Affine Recursion Problem and a General Framework for Adjoint Methods for Calculating Sensitivities for Financial Instruments

47 Pages Posted: 9 Nov 2011

See all articles by Joerg Kienitz

Joerg Kienitz

University of Wuppertal - Applied Mathematics; University of Cape Town (UCT); acadia

Nikolai Nowaczyk


Date Written: November 9, 2011


Options with embedded early exercise features are of fundamental importance in finance. A simple example is the hedge of a multi-callable bond. This instrument is hedged using a Bermudan swaption.

Bermudan swaptions also play a key role when pricing callable constant maturity swaps or flexible swaps and are thus relevant for risk management of Pension funds and retail banks. It is market practice to consider multi-factor models such as the Libor Market model to price and hedge such instruments.

For hedging the key figures are the sensitivities to market and model parameters. For instance the Delta is the sensitivity of changing the underlying rate. To this end it is necessary to calculate such sensitivities in a fast and robust fashion. In this paper we propose a general framework for dealing with adjoints. We call it the Affine Recursion Problem (ARP). There are two solutions to the ARP. One is the forward method and the other one is the adjoint method. After a short review of approximating diffusion processes by numerical schemes we approximate the sensitivities Delta, Gamma and Vega using the general procedure. We treat the application of the general framework to Bermudan Swaptions and Trigger Swaps in Libor Market Model. For all steps of the approach we provide source code in Matlab such that not only the general approach is outlined and can be adapted to computer programs but also the reader can use this approach to set up adjoint methods.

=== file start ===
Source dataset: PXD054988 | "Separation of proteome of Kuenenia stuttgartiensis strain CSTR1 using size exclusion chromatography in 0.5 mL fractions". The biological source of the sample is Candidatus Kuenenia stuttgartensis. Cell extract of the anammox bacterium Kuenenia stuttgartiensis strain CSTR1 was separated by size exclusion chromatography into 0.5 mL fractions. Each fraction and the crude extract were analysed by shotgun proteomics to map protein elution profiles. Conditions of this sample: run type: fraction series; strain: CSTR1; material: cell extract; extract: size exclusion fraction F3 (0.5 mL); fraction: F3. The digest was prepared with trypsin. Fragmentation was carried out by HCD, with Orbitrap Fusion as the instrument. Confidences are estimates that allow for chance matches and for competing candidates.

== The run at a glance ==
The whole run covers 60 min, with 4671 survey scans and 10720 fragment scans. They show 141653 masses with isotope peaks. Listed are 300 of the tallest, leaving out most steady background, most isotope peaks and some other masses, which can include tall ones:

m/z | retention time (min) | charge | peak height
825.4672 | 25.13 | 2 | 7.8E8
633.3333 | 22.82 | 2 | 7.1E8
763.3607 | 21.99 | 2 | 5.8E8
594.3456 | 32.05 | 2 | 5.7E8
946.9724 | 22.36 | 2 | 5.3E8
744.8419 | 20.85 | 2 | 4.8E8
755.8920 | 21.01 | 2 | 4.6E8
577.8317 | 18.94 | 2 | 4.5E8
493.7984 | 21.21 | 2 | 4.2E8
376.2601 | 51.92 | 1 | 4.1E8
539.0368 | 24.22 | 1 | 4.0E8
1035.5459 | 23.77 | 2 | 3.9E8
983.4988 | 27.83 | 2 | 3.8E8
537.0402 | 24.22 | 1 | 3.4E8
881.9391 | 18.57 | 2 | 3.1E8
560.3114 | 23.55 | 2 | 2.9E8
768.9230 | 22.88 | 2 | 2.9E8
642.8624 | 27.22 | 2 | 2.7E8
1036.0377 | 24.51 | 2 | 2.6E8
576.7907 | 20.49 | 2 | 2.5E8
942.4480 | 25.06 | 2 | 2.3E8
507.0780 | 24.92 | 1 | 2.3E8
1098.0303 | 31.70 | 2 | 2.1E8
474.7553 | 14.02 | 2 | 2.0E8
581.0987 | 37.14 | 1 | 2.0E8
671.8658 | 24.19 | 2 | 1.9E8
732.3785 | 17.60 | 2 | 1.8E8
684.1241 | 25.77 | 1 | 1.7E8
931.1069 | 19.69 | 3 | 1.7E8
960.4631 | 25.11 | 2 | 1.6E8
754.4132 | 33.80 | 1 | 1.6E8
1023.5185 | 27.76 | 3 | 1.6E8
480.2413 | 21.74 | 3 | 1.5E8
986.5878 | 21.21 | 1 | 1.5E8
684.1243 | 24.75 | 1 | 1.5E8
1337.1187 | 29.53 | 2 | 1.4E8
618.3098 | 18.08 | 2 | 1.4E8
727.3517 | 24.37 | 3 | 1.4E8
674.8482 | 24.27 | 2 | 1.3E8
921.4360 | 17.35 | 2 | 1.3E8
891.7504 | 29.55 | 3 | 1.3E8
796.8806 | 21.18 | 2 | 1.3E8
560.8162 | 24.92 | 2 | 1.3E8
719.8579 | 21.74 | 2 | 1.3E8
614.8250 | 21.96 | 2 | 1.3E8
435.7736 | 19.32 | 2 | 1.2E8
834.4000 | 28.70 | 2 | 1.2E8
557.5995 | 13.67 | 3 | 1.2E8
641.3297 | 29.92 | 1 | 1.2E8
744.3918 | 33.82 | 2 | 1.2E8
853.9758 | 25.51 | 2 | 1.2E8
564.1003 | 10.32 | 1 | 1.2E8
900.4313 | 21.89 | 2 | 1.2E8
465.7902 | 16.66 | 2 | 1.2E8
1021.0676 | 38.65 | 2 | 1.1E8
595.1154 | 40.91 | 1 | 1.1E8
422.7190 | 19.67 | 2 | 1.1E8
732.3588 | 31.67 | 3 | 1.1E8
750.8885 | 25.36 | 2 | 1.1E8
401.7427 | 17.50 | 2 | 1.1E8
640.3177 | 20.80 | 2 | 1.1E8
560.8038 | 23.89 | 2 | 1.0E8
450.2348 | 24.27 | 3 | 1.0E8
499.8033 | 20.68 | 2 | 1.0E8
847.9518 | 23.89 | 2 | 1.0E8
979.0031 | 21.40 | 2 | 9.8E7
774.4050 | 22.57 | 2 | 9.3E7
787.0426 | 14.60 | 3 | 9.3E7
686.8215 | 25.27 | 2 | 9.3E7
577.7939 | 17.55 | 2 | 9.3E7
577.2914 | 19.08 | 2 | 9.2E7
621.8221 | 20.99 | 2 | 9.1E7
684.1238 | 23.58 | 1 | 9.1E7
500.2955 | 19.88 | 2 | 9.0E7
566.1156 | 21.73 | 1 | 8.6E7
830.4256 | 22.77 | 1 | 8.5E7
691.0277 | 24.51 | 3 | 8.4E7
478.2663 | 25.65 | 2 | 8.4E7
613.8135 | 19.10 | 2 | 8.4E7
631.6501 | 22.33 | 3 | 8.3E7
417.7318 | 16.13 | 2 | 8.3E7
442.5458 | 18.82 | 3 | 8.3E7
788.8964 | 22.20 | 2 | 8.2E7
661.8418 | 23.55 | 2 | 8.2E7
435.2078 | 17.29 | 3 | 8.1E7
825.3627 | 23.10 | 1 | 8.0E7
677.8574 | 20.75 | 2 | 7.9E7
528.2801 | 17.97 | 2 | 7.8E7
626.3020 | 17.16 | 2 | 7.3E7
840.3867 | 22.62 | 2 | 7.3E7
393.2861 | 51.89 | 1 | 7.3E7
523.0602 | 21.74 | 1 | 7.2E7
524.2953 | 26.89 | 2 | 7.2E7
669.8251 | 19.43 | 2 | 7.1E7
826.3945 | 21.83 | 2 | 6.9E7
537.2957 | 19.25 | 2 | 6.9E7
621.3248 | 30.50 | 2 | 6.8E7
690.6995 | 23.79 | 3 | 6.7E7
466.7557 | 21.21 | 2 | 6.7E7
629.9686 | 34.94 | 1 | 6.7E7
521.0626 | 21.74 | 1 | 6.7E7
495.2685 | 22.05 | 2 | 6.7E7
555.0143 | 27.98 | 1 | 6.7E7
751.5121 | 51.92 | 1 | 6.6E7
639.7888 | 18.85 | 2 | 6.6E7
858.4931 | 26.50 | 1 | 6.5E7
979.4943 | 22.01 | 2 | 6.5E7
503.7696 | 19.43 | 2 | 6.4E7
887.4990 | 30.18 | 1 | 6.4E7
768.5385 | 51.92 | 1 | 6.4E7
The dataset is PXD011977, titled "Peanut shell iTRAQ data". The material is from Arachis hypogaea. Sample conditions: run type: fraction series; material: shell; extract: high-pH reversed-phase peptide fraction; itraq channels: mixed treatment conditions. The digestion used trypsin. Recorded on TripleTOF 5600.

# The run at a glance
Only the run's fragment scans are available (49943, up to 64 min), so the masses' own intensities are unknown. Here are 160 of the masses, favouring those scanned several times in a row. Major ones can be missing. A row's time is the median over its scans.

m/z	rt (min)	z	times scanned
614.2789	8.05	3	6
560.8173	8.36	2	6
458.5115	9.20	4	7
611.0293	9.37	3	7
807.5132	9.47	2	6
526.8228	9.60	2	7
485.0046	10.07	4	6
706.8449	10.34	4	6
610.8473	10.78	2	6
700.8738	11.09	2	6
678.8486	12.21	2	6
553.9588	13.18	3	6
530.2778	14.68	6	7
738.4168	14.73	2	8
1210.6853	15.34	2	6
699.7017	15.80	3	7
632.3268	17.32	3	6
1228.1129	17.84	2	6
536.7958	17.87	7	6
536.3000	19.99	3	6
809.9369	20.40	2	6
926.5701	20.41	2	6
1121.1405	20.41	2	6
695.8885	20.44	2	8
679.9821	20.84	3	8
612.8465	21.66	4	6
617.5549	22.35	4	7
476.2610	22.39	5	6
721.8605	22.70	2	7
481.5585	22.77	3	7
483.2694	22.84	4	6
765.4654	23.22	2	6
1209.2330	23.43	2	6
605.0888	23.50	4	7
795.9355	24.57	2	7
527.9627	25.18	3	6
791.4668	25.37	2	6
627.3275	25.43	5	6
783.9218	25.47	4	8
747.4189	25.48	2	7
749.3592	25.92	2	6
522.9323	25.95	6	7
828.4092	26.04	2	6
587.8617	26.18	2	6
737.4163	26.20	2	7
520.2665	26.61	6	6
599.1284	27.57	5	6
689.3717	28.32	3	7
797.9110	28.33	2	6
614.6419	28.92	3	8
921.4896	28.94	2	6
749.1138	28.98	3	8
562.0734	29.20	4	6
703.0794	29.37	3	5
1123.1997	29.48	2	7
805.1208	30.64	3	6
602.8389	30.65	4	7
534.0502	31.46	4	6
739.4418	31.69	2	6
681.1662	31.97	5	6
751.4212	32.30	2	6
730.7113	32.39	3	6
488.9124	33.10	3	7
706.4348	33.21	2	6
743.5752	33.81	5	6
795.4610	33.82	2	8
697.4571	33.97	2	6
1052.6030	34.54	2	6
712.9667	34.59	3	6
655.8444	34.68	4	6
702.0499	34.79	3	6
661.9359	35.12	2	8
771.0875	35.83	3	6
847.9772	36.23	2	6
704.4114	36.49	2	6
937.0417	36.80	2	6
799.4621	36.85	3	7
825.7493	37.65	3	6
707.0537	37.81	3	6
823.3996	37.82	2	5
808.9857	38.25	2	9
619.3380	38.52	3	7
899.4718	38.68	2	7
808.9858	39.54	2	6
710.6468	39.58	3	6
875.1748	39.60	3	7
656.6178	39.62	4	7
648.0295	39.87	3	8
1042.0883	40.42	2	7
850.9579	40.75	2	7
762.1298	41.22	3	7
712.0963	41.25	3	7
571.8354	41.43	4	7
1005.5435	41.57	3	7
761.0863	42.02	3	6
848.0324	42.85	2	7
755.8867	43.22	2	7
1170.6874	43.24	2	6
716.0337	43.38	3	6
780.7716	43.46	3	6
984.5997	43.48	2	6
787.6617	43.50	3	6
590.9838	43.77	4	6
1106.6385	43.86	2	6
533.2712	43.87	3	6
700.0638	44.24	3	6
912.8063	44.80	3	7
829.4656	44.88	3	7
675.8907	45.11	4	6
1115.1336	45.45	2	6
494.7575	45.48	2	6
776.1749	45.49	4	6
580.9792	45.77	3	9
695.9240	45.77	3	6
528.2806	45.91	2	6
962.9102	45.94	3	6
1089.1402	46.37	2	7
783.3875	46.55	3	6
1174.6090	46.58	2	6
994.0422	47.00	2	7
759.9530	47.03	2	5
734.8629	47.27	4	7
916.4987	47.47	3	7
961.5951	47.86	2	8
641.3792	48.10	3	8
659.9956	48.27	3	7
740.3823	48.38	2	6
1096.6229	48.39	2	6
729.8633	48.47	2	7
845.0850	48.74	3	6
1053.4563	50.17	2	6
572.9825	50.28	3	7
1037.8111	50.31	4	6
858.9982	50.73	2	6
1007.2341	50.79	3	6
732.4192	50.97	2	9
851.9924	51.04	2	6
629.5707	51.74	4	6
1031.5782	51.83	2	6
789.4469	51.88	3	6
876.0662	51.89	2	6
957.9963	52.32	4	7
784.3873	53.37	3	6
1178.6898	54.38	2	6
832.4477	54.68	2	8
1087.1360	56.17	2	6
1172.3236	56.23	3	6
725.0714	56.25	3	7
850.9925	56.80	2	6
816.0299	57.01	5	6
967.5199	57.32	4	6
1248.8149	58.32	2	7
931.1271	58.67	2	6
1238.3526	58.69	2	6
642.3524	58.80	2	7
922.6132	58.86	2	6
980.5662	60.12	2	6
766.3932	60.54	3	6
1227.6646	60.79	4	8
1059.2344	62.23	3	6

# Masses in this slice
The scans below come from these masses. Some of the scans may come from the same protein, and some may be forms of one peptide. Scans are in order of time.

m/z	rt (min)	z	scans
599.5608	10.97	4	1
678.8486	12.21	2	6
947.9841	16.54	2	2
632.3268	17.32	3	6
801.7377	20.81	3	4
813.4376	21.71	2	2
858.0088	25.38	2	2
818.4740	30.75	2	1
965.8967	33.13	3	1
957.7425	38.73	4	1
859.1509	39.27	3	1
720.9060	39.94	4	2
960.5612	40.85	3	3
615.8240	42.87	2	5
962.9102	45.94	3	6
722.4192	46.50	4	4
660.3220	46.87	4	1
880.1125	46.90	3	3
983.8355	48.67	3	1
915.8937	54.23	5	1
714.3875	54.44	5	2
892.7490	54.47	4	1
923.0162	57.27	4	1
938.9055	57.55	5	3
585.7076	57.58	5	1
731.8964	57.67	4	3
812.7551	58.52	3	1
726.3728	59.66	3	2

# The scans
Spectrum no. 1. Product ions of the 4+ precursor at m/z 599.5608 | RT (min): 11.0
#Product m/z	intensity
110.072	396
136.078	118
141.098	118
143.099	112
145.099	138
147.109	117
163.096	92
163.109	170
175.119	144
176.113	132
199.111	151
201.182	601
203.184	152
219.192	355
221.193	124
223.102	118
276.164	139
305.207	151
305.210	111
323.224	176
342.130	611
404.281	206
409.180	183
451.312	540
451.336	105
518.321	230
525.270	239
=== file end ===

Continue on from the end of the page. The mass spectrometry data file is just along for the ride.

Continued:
Keywords: Libor Marekt Model, Adjoint Method, Affine Recursion, Bermudan Swaption, Trigger Swaps

JEL Classification: C15, C63

Suggested Citation

Kienitz, Joerg and Nowaczyk, Nikolai, Affine Recursion Problem and a General Framework for Adjoint Methods for Calculating Sensitivities for Financial Instruments (November 9, 2011). Available at SSRN: or

Joerg Kienitz

University of Wuppertal - Applied Mathematics ( email )

Gaußstraße 20
42097 Wuppertal

University of Cape Town (UCT) ( email )

Private Bag X3
Rondebosch, Western Cape 7701
South Africa

acadia ( email )

93 Longwater Circle
Boston, MA 02061
United States

Nikolai Nowaczyk (Contact Author)

AcadiaSoft ( email )

Broadgate Quarter
One Snowden Street
London, EC2A 2DQ
United Kingdom

Do you have a job opening that you would like to promote on SSRN?

Paper statistics

Abstract Views
PlumX Metrics